Flame, Alive, Compelling
by Grace Weaver
I think most of us who have made a sustained search after Beauty, who have deeply longed for wholeness and restoration, can testify that there is a cost.
Desiring comes with the profound pain of being “at the mercy of” someone or something that could provide satisfaction but may not.
With desire comes the terrifying suspicion that what we most deeply long for may never satisfy our longing. There is the realization that the one hunger we were created to want most of all in this world will never be satisfied until we die. Perhaps this is why few are brave enough to deeply and consistently chase after beauty.
But what if there is another level of joy to be found? Consider the idea of finding joy in, or precisely because of, an unfulfilled desire. The idea that truest worship is a discovery of emptiness and a turning, a traveling (still unfulfilled) towards a distant longing. Not demanding to find completion and satisfaction but experiencing the keenness of hunger for that which is hopelessly beyond us.
St. John of the Cross discovered this devastating, unmet desire. Betrayed and imprisoned, the embodiment of ruin, he wrote this in “The Spiritual Canticle”:
Where have you hidden,
Beloved, and left me groaning?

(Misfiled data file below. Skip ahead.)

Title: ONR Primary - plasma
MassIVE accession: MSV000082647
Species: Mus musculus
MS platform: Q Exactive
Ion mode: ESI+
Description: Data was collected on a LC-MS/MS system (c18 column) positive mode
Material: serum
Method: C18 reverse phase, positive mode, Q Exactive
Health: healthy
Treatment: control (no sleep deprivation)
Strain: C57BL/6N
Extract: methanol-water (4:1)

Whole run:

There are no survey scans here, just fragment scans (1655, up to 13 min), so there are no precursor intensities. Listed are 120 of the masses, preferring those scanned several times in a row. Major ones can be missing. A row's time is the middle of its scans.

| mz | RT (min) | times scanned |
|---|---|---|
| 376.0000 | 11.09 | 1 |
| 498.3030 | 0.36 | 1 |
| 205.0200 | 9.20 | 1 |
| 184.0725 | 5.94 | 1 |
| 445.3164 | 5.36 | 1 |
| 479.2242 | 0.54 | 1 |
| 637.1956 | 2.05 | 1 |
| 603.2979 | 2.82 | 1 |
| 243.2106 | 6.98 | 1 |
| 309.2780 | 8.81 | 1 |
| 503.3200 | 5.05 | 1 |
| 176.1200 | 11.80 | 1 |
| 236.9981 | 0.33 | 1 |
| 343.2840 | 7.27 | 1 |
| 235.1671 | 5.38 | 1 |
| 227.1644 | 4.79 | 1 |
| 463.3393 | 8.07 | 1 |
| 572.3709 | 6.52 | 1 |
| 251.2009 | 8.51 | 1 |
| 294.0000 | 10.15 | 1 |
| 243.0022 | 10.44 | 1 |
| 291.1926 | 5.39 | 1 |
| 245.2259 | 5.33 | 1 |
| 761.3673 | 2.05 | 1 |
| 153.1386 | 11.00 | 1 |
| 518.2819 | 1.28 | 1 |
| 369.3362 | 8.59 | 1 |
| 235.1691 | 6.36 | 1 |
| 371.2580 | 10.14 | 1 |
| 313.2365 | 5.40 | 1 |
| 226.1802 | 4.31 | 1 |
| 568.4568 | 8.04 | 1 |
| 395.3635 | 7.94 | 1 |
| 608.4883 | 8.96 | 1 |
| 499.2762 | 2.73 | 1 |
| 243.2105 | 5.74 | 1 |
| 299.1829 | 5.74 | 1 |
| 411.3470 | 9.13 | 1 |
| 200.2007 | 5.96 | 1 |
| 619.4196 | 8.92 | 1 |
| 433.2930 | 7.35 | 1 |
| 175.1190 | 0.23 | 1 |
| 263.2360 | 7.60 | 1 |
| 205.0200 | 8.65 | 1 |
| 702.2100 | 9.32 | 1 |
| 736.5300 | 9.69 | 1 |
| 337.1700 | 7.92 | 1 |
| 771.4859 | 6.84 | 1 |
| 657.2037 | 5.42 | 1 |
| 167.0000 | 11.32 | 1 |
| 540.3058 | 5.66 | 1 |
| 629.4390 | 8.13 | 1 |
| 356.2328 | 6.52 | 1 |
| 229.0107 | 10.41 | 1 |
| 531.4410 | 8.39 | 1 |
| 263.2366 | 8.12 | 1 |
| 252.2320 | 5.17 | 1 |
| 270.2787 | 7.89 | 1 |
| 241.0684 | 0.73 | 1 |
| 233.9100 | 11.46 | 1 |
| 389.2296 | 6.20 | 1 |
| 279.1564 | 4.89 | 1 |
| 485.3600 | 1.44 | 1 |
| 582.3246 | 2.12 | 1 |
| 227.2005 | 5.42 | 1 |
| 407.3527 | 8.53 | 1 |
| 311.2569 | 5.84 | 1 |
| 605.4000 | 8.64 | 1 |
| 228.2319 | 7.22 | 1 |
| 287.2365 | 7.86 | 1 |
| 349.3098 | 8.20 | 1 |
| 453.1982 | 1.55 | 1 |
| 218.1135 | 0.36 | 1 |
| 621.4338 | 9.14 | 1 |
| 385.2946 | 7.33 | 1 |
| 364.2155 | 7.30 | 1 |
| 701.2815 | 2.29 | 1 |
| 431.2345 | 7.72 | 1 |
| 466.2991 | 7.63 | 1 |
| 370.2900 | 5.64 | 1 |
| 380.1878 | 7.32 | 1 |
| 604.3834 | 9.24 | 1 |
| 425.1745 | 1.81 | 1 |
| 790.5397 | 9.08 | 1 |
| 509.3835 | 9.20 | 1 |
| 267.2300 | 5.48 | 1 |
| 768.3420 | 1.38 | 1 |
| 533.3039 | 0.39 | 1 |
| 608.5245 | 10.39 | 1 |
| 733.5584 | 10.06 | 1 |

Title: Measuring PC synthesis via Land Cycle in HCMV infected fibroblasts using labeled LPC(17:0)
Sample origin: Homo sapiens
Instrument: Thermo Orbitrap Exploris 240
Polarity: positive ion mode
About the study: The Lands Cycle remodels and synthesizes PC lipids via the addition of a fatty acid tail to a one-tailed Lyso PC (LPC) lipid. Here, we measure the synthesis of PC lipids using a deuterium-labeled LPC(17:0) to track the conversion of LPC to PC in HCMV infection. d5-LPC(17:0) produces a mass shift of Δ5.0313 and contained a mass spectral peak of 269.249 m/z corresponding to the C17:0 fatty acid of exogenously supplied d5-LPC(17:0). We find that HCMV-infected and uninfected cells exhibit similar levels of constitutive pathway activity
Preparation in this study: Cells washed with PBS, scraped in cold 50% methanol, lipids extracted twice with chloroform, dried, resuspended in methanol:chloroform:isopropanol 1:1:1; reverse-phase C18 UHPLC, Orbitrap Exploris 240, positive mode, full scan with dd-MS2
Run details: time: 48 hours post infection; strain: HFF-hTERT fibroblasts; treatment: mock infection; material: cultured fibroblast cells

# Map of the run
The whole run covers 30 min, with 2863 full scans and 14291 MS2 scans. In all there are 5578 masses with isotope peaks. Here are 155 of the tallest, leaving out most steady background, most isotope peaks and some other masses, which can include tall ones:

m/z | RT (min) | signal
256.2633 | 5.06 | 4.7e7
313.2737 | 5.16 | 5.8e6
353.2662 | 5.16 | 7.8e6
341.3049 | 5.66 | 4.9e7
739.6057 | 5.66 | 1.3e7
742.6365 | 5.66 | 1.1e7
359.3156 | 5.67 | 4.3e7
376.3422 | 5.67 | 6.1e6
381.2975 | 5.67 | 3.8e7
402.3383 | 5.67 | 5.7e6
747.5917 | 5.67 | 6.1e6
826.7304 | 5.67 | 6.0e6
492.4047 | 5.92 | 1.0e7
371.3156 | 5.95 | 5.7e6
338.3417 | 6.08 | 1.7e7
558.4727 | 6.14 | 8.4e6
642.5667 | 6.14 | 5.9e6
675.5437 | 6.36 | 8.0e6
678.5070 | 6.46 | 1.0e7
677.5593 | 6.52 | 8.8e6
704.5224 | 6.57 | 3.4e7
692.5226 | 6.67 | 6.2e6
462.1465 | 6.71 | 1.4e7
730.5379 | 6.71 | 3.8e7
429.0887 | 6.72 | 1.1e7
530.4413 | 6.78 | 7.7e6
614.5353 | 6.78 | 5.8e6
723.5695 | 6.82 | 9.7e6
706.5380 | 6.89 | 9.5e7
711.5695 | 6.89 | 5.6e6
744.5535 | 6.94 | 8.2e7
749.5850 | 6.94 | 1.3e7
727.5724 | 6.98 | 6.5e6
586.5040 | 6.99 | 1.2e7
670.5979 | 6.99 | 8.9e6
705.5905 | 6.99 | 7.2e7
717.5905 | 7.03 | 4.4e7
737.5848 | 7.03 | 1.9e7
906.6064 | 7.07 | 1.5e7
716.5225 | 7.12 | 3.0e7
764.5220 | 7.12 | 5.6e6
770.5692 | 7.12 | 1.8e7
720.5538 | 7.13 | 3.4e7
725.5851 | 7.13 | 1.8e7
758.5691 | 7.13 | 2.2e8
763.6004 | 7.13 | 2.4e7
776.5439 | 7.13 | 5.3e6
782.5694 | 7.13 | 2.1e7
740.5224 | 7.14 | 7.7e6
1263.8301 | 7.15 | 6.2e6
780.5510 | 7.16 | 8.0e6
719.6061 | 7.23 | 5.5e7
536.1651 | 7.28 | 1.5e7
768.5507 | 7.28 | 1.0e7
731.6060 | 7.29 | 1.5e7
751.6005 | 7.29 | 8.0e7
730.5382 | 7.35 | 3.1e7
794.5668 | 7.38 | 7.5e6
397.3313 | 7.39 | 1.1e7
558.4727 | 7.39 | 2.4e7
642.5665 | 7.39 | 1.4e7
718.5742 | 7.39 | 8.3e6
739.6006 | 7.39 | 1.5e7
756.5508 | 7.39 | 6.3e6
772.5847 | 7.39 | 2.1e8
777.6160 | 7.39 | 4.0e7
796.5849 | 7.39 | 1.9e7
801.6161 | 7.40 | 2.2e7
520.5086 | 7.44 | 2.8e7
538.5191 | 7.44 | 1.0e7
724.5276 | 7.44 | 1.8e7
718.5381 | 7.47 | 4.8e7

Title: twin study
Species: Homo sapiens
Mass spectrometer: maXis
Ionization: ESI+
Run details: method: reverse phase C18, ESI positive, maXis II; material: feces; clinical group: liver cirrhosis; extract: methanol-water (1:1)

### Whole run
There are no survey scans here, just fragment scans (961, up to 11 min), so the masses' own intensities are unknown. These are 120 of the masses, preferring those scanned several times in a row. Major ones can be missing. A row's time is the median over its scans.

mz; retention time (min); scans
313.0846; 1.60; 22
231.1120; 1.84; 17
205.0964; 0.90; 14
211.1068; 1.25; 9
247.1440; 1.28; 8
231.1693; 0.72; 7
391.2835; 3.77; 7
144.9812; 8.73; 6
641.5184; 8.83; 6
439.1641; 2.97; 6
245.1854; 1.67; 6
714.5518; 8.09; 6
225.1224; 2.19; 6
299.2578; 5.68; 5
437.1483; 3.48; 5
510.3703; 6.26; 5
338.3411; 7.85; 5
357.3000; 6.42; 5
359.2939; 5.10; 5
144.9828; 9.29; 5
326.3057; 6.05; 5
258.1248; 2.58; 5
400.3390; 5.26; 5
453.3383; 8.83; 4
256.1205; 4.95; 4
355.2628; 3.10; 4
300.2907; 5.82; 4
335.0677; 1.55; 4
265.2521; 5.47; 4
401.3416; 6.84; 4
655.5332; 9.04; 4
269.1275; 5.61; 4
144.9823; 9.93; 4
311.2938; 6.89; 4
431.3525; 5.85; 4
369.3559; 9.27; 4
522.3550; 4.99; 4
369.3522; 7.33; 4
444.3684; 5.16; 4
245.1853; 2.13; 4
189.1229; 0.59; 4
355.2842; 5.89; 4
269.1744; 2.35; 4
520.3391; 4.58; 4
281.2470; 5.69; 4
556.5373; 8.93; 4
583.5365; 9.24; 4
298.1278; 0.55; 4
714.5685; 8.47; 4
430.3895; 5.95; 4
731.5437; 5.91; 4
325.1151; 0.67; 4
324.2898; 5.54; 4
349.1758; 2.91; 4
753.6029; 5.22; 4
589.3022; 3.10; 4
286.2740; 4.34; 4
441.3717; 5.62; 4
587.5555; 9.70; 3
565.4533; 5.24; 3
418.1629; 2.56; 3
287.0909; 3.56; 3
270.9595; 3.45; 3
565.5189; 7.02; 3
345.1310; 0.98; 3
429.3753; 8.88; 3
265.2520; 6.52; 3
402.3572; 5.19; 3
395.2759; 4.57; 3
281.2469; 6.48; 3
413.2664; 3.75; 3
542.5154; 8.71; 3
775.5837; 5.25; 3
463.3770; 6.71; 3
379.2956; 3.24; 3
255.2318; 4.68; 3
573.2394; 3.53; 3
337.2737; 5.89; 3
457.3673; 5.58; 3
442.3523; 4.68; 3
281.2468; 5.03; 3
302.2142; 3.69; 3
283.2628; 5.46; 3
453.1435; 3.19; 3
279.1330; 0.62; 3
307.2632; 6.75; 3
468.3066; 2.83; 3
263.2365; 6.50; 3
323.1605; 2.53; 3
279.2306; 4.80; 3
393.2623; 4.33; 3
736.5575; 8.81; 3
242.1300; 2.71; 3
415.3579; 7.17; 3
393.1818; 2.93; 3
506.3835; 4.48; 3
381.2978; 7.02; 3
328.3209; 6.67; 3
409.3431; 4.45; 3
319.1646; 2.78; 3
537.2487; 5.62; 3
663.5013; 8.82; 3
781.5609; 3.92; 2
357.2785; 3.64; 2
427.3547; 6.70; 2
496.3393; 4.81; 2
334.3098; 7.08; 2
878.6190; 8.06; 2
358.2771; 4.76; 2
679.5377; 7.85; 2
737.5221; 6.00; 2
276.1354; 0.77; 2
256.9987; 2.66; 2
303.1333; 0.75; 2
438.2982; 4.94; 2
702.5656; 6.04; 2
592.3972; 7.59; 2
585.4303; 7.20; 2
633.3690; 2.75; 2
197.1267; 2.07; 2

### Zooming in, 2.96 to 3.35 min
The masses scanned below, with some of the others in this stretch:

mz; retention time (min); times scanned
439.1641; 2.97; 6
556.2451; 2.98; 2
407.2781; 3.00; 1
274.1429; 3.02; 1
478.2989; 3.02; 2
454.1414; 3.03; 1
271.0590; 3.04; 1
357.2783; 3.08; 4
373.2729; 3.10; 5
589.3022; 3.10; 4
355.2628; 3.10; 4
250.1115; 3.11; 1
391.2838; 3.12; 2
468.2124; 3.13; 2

You fled like a stag
having wounded me;
I went out in search of you, and you were gone.
Can you sense as I do his empty arms stretched towards an unresponsive sky? This longing only grew in him stronger and more beautiful.
Living Flame of Love
by St. John of the Cross
Translated by Marjorie Flower
Flame, alive, compelling,
yet tender past all telling,
reaching the secret center of my soul!
Since now evasion’s over,
finish your work, my Lover,
break the last thread,
wound me and make me whole!
Burn that is for my healing!
Wound of delight past feeling!
Ah, gentle hand whose touch is a caress,
foretaste of heaven conveying
and every debt repaying:
slaying, you give me life for death’s distress.
Ah, gentle and so loving
you wake within me, proving
that you are there in secret, all alone;
your fragrant breathing stills me
your grace, your glory fills me
so tenderly your love becomes my own.
G.K. Chesterton says in his book on St. Francis of Assisi
Joy is the discovery of an infinite debt. For the infinite creditor shares the joy of the infinite debtor because they are both creditors and both debtors. For debt and dependence to you become pleasures in the presence of unspoiled love. The man who really knows that he cannot pay his debt will be forever giving back what he cannot be expected to give back because the whole world is only one thing. It is a great debt.
Desire is immanent, even fundamentally ingrained in the fabric of our soul. We and the world are all one in a great debt that we will be forever paying. And if we do not follow the road of instant gratification on to its destiny of addiction, we will know the jaws of pain and writhe under its weight.
Yet once we see this truth and embrace it we have already begun to transcend it. We are on the journey of transformation, the hunger pains leading us on towards the source of life.
Artwork: An Overturned Basket of Fruit and Vegetables, Hubert Bellis (1831-1902).